I’ve been going to trade shows for more than 35 years, and it never ceases to amaze me how many suppliers I’ve never heard of. While there are always well-known brands on display, like Kohler and
Whirlpool, marketing strategies for most suppliers typically view the general public as an afterthought.
The relevance of brand recognition has always been debatable in the B2B universe. With notable exceptions like BASF, few manufacturers or industry groups see value in generating top-of-mind awareness for their products and services with consumers. It’s far more advantageous, their thinking goes, to aim at municipalities, developers, and their AEC partners.
“It’s not in their organizational DNA” to market to the public, observes Kimberly Jones, President of Butler/Till, a media planning firm.
But the public isn’t a passive bystander anymore. It is an avid stakeholder insisting that its input be factored into the design and construction of all kinds of projects: schools, offices, hospitals, multifamily housing, even sports arenas. Marketing that relegates the public to the sidelines misses an opportunity to influence—even tangentially—these influencers.
I was thinking about branding while standing on the periphery of the International WELL Building Institute’s booth at last month’s Greenbuild convention in Los Angeles, watching one of a steady stream of interviews with company execs and partners, presented to Greenbuild attendees. IWBI, which launched in 2013, is striving to create a brand. But for whom, I wondered?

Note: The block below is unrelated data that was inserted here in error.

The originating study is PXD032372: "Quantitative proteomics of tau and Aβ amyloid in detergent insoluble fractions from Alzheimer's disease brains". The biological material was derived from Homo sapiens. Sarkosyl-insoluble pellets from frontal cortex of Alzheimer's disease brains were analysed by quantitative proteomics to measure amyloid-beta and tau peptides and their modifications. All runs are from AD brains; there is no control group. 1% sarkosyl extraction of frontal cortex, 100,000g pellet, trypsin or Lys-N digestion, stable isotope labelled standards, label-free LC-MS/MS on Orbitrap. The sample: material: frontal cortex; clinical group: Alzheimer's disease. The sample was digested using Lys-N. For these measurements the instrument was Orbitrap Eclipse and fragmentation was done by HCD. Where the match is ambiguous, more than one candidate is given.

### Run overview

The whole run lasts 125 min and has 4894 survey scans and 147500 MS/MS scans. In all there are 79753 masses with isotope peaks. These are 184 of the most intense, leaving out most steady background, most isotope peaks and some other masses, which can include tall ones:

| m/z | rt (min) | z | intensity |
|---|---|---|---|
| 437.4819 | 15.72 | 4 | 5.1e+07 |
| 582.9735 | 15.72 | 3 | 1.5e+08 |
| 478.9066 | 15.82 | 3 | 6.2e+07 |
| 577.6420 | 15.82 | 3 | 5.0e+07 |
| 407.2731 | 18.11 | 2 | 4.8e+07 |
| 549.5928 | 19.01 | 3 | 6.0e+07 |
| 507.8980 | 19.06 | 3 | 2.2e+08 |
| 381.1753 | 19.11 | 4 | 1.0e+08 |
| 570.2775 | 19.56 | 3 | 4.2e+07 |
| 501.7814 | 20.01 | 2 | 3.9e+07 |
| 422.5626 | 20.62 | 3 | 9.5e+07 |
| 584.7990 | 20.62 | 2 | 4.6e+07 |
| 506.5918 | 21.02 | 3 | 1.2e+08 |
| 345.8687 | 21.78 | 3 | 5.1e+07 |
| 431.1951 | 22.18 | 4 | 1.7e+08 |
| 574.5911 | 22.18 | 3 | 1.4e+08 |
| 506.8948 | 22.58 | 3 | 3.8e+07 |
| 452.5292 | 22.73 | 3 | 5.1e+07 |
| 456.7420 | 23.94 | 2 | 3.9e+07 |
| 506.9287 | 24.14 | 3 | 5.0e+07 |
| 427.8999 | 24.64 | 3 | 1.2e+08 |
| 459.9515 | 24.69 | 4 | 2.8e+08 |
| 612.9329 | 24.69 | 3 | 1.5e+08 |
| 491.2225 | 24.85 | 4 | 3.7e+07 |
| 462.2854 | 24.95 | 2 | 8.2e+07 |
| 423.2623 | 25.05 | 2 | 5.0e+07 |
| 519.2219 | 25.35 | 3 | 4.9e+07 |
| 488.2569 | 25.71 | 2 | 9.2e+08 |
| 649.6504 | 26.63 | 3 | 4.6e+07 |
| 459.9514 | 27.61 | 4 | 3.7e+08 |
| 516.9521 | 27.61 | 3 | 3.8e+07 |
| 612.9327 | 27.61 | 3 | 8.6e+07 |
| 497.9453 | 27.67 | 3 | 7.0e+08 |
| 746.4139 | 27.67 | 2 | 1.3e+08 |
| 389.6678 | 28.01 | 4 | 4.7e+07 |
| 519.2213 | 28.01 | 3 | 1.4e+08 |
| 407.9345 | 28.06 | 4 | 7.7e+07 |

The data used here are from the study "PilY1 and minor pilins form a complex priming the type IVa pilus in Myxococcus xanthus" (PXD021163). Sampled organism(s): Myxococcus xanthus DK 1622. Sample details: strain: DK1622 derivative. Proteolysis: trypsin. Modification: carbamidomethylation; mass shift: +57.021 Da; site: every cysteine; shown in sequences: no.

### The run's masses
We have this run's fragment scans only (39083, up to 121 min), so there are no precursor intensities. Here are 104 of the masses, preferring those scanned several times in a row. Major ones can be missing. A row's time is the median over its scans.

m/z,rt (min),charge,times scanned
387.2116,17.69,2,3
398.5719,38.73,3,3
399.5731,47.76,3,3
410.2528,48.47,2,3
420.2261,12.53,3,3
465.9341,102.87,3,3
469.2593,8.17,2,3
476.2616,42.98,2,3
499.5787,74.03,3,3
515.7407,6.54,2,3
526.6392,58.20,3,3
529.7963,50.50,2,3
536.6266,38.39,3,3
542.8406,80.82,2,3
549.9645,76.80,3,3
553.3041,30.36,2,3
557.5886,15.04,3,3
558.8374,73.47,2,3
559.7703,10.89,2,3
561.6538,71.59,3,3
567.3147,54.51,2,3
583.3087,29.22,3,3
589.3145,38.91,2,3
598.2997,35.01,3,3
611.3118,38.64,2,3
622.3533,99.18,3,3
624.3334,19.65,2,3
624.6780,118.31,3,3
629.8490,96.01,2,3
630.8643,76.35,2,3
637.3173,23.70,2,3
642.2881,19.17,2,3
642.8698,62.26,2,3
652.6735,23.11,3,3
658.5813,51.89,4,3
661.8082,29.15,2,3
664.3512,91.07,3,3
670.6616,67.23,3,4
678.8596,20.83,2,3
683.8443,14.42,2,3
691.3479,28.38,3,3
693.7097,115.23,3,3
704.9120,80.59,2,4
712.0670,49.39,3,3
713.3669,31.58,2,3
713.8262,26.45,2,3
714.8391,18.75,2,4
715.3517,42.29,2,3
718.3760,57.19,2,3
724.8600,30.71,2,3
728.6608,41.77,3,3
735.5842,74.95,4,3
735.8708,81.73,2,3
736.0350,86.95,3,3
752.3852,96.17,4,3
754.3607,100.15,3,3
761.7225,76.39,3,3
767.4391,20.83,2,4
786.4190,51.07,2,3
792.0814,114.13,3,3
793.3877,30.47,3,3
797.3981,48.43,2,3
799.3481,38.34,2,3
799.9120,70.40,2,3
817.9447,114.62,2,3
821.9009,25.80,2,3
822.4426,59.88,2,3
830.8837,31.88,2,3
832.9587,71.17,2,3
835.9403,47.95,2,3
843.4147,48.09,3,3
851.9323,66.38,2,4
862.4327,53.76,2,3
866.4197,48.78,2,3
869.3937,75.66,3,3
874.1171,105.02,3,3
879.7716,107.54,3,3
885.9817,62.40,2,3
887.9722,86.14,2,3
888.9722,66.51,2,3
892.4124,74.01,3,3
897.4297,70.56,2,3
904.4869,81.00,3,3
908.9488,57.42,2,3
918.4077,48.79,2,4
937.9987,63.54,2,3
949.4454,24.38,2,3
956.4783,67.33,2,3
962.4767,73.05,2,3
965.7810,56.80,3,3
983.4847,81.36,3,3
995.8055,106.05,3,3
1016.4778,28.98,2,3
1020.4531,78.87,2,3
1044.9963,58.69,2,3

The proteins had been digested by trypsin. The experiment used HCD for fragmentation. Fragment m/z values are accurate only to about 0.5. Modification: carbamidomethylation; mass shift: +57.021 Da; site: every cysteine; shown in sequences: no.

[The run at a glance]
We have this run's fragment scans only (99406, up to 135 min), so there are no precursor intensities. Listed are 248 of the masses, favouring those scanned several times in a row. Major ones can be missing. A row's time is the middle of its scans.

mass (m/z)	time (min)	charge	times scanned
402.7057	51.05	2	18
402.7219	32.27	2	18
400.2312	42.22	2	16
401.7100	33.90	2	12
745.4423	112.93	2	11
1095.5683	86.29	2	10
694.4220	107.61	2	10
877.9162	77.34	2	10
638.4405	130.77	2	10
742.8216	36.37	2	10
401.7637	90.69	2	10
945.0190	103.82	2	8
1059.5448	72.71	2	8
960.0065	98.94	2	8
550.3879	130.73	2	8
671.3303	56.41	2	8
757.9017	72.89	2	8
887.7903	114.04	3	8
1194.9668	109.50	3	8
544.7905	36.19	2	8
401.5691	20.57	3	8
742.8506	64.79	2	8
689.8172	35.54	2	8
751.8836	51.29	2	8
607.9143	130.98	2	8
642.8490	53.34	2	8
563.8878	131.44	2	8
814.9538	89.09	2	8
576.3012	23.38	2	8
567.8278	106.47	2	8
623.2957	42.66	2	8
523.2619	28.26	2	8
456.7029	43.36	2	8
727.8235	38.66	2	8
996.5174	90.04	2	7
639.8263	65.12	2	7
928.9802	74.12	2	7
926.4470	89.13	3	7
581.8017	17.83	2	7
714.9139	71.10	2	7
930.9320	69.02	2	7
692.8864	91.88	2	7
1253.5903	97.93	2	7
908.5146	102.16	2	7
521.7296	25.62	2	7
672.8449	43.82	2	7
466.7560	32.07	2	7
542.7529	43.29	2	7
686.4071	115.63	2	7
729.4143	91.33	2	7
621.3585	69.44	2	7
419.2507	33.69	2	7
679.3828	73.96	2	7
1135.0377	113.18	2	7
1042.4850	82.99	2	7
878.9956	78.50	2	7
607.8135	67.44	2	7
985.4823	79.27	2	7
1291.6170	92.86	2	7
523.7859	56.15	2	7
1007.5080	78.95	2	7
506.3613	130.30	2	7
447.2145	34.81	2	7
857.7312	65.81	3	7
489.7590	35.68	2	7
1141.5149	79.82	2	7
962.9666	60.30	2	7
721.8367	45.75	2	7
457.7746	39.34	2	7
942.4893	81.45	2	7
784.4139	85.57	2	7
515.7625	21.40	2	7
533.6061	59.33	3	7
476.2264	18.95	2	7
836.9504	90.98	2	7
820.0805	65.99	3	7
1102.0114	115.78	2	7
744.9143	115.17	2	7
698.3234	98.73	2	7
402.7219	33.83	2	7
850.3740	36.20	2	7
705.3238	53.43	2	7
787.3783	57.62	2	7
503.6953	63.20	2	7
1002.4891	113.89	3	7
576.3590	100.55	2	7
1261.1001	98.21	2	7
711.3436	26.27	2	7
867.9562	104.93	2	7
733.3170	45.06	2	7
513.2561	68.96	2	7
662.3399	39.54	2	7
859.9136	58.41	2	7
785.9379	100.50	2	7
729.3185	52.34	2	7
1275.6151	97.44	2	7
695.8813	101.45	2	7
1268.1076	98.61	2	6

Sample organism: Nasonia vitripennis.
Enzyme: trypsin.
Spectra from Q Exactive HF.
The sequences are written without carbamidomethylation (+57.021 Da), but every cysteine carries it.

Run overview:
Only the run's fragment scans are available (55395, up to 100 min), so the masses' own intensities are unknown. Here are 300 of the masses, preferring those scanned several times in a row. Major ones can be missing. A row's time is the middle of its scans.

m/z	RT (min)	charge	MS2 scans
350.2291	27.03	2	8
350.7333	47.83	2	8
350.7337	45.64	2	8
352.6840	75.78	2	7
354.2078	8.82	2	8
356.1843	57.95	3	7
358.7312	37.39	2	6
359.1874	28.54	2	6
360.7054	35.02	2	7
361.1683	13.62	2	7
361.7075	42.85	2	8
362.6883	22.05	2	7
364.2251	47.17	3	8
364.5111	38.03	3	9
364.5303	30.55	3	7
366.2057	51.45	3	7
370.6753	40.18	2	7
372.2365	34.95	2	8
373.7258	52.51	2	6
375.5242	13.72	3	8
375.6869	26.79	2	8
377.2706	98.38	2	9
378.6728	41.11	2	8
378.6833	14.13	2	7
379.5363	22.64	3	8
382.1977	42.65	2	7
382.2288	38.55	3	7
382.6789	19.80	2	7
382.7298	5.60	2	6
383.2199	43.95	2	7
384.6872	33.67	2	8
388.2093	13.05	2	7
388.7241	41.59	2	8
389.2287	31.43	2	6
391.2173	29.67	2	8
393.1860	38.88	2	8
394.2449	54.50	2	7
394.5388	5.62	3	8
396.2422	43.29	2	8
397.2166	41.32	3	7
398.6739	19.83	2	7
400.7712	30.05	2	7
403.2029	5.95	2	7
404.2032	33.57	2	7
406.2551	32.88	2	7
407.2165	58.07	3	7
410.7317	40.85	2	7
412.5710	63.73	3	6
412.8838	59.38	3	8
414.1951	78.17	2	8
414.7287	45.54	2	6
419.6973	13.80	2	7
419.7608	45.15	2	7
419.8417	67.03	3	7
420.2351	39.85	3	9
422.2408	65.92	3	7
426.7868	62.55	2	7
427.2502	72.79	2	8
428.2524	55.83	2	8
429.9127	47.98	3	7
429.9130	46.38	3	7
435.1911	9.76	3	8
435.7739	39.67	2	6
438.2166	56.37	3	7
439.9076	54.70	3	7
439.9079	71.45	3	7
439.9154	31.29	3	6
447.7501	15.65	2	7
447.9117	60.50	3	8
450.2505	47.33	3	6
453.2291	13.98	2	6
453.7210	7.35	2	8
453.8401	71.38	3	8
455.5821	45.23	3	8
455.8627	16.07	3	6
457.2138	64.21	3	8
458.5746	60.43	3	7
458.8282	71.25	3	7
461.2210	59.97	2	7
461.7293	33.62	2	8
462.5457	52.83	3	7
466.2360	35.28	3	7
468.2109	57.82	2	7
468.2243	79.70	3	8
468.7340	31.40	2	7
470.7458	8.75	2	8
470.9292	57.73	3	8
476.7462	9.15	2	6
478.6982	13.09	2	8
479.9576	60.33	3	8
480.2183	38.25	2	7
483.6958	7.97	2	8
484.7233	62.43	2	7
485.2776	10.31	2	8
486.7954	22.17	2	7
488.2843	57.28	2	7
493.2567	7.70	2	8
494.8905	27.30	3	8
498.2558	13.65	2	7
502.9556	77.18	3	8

Its WELL Building Standard stems from a larger wellness movement being spurred by a public that is demanding healthier home and work environments. But certification programs that measure and grade buildings and products have been mostly indifferent about propagating their brands.
The EPA’s Energy Star program, which has been around for 24 years, gained purchase as energy rates rose. But EPA’s WaterSense labeling program, which celebrates its 10th anniversary this year, has yet to muster that level of brand awareness, in part, because water is relatively inexpensive in most markets.
The WaterSense label is on 16,000+ product models. Through 2015, it has helped consumers reduce energy and water costs by $32.6 billion. Yet, fewer than one-quarter of Americans are aware of the brand, according to a GfK survey.
My guess is that the same is true, to a greater or lesser degree, of LEED, Green Globes, Cradle to Cradle, and other regimens that hold buildings and products accountable for their efficiency, sustainability, or healthiness. Imagine the marketing boost for manufacturers and builders if these certification programs more broadly impacted consumers’ decisions about what to buy or where to live and work?
The Cradle to Cradle label is on nearly 6,000 products under 400-plus corporate certificates. Those products include many consumer brands, from Shaw Industries (flooring) to Method (soap). The Cradle to Cradle organization is confident that the brand means something to “knowledgeable consumers” (read: Millennials), says Stacy Glass, the group’s VP of Built Environment.
But any consumer branding campaign would be futile without critical mass. “What I’d like to see is our label on one million products under 10,000 certificates across the built environment,” says Glass.